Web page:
4. Maintaining a Distributed Database : Naming Conventions : Case : Naming Registration Examples
Share this page                  
Naming Registration Examples
An Ingres Star database can consist of objects registered from remote databases whose case‑translation rules differ from those of the distributed database. These examples illustrate those situations. (These naming examples use the register as link statement. For details on this statement, see Register as Link Statement--Define Database Objects to Ingres Star.
Example: Default DDB and ISO-Compliant LDB
Assume that the distributed database was created with the lowercase option (Ingres setting), which puts both regular and delimited identifiers in lowercase. Assume that the local database is ISO Entry SQL92-compliant. The local database, iso_db, was created with case-translation rules of uppercase regular identifiers and mixed-case delimited identifiers.
In this example iso_db contains a table named PARTS, and the user wishes to register that table into the distributed database. The following statement creates a distributed object named parts. It will correctly map all queries against parts to the table PARTS in the iso_db database:
register parts as link
  with node=node_A, database=iso_db;
Assume that table PARTS has columns named PART_NO and PRICE. At registration time, the Star Server translates the names of these columns before adding them to the Ingres Star catalog iicolumns as columns part_no and price. In addition, the following user’s query against the distributed database will correctly map price and part_no to uppercase names before querying the PARTS table:
select price from parts where part_no=40754;
Example: Mixed-Case Names
Ingres Star employs the mapping rules described in Example: Default DDB and ISO-Compliant LDB if the local database names are mixed case. There is, however, a restriction on registering local database tables with mixed-case names into a distributed database that does not support mixed-case names. Assume that you wish to register the Low Budgets table from the iso_db database into your default distributed database. Mixed-case names can be specified only using a delimited identifier. But the following statement produces an error:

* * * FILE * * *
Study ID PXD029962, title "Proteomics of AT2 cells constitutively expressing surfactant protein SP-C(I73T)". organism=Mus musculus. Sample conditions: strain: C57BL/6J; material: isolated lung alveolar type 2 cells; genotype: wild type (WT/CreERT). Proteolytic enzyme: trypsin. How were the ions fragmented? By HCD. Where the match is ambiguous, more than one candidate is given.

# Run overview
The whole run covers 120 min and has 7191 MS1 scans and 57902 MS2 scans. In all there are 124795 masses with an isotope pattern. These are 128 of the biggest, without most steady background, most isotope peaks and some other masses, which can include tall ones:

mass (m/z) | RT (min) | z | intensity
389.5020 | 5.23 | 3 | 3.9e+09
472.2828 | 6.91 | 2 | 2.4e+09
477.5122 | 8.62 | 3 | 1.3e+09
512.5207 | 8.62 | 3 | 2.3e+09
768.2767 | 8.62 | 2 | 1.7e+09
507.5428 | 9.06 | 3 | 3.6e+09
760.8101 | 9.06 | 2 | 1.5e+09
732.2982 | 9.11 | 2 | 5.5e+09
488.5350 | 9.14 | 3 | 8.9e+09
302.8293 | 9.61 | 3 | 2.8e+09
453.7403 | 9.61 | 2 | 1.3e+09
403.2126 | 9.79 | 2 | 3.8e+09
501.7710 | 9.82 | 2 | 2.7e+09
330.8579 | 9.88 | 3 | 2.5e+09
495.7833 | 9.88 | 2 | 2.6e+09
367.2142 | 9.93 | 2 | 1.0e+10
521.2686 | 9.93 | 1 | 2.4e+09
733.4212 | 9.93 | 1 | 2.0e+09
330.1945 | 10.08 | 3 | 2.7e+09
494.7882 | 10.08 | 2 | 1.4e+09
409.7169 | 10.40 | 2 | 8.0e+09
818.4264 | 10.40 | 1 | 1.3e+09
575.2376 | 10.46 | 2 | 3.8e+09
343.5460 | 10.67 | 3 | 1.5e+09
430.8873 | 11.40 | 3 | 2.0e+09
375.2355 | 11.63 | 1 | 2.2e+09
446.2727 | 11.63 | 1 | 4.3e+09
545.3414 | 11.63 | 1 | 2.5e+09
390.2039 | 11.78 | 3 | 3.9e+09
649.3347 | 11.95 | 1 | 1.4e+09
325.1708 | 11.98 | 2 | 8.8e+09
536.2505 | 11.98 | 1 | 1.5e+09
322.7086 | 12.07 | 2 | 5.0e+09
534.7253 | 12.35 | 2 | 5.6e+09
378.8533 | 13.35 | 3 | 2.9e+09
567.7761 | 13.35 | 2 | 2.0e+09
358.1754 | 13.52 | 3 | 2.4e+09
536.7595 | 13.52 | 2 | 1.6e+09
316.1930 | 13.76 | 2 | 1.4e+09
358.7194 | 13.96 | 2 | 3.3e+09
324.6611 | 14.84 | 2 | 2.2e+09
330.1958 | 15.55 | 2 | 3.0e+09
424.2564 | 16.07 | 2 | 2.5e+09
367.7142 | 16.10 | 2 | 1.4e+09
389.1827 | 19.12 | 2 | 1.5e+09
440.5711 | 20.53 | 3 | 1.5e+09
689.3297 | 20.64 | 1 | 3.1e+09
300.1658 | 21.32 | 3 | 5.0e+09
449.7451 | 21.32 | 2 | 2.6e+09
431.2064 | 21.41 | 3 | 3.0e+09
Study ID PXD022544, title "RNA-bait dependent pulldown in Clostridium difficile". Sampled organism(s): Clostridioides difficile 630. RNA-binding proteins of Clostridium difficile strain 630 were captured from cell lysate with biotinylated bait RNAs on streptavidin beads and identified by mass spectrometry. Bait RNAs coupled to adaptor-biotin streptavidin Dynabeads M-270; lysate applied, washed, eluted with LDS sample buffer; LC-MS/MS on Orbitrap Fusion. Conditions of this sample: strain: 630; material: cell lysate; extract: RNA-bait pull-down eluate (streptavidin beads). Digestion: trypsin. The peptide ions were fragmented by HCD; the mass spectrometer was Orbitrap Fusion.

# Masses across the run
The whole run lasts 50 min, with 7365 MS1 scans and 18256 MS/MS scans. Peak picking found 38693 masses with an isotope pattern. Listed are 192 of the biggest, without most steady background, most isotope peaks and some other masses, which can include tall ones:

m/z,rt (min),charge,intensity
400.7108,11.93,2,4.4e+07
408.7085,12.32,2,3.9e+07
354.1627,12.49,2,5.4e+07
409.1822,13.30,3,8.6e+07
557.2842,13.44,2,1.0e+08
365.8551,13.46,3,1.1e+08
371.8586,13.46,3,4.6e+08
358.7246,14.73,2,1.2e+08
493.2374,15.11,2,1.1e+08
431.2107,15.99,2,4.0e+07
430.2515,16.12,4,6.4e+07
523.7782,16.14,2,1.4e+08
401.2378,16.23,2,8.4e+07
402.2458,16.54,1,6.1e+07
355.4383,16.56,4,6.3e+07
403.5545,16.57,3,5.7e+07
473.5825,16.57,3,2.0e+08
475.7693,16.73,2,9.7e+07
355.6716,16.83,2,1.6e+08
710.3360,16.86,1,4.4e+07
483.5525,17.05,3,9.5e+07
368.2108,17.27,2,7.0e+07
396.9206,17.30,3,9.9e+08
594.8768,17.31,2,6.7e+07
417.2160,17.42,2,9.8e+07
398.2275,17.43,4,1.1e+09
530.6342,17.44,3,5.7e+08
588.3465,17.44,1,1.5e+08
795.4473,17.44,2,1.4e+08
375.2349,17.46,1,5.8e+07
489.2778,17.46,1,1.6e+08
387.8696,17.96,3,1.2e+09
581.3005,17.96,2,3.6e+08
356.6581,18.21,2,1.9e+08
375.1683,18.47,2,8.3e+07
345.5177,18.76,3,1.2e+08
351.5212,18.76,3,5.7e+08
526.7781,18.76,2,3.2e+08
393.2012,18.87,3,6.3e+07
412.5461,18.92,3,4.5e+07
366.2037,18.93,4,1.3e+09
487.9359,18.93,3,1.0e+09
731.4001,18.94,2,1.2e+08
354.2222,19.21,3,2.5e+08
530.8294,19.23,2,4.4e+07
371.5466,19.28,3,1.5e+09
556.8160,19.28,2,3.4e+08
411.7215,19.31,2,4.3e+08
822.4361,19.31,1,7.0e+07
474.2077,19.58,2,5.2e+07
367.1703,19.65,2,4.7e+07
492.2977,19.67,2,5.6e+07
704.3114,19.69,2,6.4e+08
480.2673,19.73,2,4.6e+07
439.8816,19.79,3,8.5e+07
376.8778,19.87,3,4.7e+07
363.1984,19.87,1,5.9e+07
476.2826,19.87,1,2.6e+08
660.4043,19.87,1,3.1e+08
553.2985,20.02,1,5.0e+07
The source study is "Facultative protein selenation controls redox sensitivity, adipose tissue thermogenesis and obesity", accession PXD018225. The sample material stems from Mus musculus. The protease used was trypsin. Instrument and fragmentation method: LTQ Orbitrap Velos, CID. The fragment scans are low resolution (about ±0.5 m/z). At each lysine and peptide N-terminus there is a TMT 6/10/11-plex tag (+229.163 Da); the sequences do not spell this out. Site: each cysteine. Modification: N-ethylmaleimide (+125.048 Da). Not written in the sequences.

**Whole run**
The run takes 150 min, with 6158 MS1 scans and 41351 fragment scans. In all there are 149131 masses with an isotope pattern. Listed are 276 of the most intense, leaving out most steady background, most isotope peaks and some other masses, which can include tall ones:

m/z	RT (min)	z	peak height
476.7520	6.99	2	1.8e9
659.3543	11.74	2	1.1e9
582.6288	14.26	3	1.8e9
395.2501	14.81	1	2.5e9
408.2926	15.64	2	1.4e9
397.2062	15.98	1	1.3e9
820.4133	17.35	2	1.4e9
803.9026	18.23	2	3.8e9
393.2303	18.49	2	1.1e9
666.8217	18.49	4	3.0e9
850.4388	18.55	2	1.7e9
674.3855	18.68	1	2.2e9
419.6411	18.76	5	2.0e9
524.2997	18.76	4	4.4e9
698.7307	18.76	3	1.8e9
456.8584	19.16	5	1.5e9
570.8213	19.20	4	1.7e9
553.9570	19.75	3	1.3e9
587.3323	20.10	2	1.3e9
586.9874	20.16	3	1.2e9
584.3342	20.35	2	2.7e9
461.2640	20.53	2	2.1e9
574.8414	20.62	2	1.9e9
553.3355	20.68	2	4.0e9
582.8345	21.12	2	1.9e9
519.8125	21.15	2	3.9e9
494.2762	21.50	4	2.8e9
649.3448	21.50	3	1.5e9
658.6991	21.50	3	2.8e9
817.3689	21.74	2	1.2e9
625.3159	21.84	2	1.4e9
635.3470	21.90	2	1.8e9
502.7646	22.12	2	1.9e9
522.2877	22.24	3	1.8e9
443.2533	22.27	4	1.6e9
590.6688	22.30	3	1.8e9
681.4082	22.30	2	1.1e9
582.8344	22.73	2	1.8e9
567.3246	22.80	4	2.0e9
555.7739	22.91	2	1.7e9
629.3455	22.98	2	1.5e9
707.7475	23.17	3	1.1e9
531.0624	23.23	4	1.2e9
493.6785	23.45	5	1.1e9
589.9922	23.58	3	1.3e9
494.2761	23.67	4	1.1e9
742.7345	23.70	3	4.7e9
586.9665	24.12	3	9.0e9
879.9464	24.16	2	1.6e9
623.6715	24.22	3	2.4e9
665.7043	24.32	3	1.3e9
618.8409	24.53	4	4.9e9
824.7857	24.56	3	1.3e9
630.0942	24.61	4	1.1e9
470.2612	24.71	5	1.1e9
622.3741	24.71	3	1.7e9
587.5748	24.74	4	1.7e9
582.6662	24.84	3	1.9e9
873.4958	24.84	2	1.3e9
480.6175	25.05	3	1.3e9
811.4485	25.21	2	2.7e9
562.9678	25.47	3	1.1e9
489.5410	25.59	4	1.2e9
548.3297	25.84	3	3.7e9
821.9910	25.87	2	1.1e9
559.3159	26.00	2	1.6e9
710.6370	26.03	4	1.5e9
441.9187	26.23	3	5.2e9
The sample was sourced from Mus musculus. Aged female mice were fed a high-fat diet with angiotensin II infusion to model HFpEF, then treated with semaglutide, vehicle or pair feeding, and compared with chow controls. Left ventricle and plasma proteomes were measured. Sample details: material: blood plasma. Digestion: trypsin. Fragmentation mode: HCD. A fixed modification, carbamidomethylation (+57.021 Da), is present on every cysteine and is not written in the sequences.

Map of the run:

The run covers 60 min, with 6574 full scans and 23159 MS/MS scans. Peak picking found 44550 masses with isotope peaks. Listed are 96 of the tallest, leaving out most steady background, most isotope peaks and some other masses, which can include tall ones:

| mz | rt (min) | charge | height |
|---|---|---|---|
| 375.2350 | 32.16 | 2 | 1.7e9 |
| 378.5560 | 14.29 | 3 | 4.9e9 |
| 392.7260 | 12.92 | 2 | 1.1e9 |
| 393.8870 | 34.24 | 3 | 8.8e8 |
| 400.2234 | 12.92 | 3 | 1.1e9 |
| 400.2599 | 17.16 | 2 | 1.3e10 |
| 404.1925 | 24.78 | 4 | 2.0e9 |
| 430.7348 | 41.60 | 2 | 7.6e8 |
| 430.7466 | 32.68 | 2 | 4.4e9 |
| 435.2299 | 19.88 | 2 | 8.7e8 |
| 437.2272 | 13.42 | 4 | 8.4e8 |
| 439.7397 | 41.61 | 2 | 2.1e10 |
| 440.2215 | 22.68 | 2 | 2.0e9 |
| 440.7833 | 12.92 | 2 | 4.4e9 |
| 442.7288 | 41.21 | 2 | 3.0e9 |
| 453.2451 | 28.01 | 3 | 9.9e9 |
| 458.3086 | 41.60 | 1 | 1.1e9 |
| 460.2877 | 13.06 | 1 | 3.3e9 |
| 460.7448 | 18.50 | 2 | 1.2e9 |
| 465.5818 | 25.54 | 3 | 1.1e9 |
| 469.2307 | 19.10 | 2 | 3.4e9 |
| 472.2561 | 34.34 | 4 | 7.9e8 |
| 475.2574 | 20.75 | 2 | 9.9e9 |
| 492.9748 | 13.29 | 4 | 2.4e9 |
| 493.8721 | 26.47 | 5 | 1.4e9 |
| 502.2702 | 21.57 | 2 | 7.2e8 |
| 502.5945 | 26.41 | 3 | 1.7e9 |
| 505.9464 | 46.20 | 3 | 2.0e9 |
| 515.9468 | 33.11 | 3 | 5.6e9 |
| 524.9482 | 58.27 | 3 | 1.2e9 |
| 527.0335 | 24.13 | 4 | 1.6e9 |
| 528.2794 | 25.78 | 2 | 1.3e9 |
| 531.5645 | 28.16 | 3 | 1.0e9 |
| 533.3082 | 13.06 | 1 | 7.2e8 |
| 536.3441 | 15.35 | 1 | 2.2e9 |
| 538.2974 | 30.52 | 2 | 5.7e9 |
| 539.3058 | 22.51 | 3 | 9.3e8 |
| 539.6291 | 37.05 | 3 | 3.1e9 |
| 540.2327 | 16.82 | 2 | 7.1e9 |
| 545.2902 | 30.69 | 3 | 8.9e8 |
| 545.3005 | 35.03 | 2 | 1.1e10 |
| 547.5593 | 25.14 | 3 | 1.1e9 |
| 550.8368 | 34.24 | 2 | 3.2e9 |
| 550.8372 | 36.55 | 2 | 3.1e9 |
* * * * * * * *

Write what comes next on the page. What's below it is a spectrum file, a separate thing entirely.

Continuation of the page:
register low_budgets as link from "Low Budgets"
  with node=node_A, database=iso_db;
Because the distributed database translates all identifiers to lowercase, the Star Server attempts to look up the table low budgets in the catalogs of the iso_db database. It does not find that table because the mixed-case property of the table’s name has already been lost. Therefore, Ingres Star rejects any register statement that delimits the name of the local database object or owner if the distributed database does not support mixed-case delimited identifiers but the local database does.
As a workaround to this restriction, the from clause on the register statement allows you to specify the local owner name and the local table name as a string constant. The Star Server does not apply case-translation rules to string constants. Thus the following statement would succeed in registering the table Low Budgets from a case-sensitive local database into a case-insensitive distributed database:
register low_budgets as link from “Low Budgets”
  with node=node_A, database=iso_db;
Example: DDB with Mixed-Case Delimited Identifiers
There is no restriction if the distributed database has been created to support mixed-case delimited identifiers, whether or not the local database supports them.
Assume that you have a table named corp_dept in a local database lower_db that supports only lowercase names. Assume that your distributed database supports mixed-case names and that you wish to register corp_dept as Corp_Dept in the distributed database. You issue the statement:
register "Corp_Dept" as link
  with node=node_A, database=lower_db;
Ingres Star maps the distributed database name Corp_Dept into corp_dept when it queries the lower_db database. If corp_dept has columns dno, name and budget, Ingres Star records these in the distributed database’s iicolumns catalog using the case rules of regular identifiers. If the distributed database was created specifying uppercase translation for regular identifiers, the column names of Corp_Dept will appear as DNO, NAME and BUDGET in the distributed database.
If you wish the registration to have mixed-case column names, you can specify them in the register statement:
register "Corp_Dept" ("Dno", "Name", "Budget") as link
  with node=node_A, database=lower_db;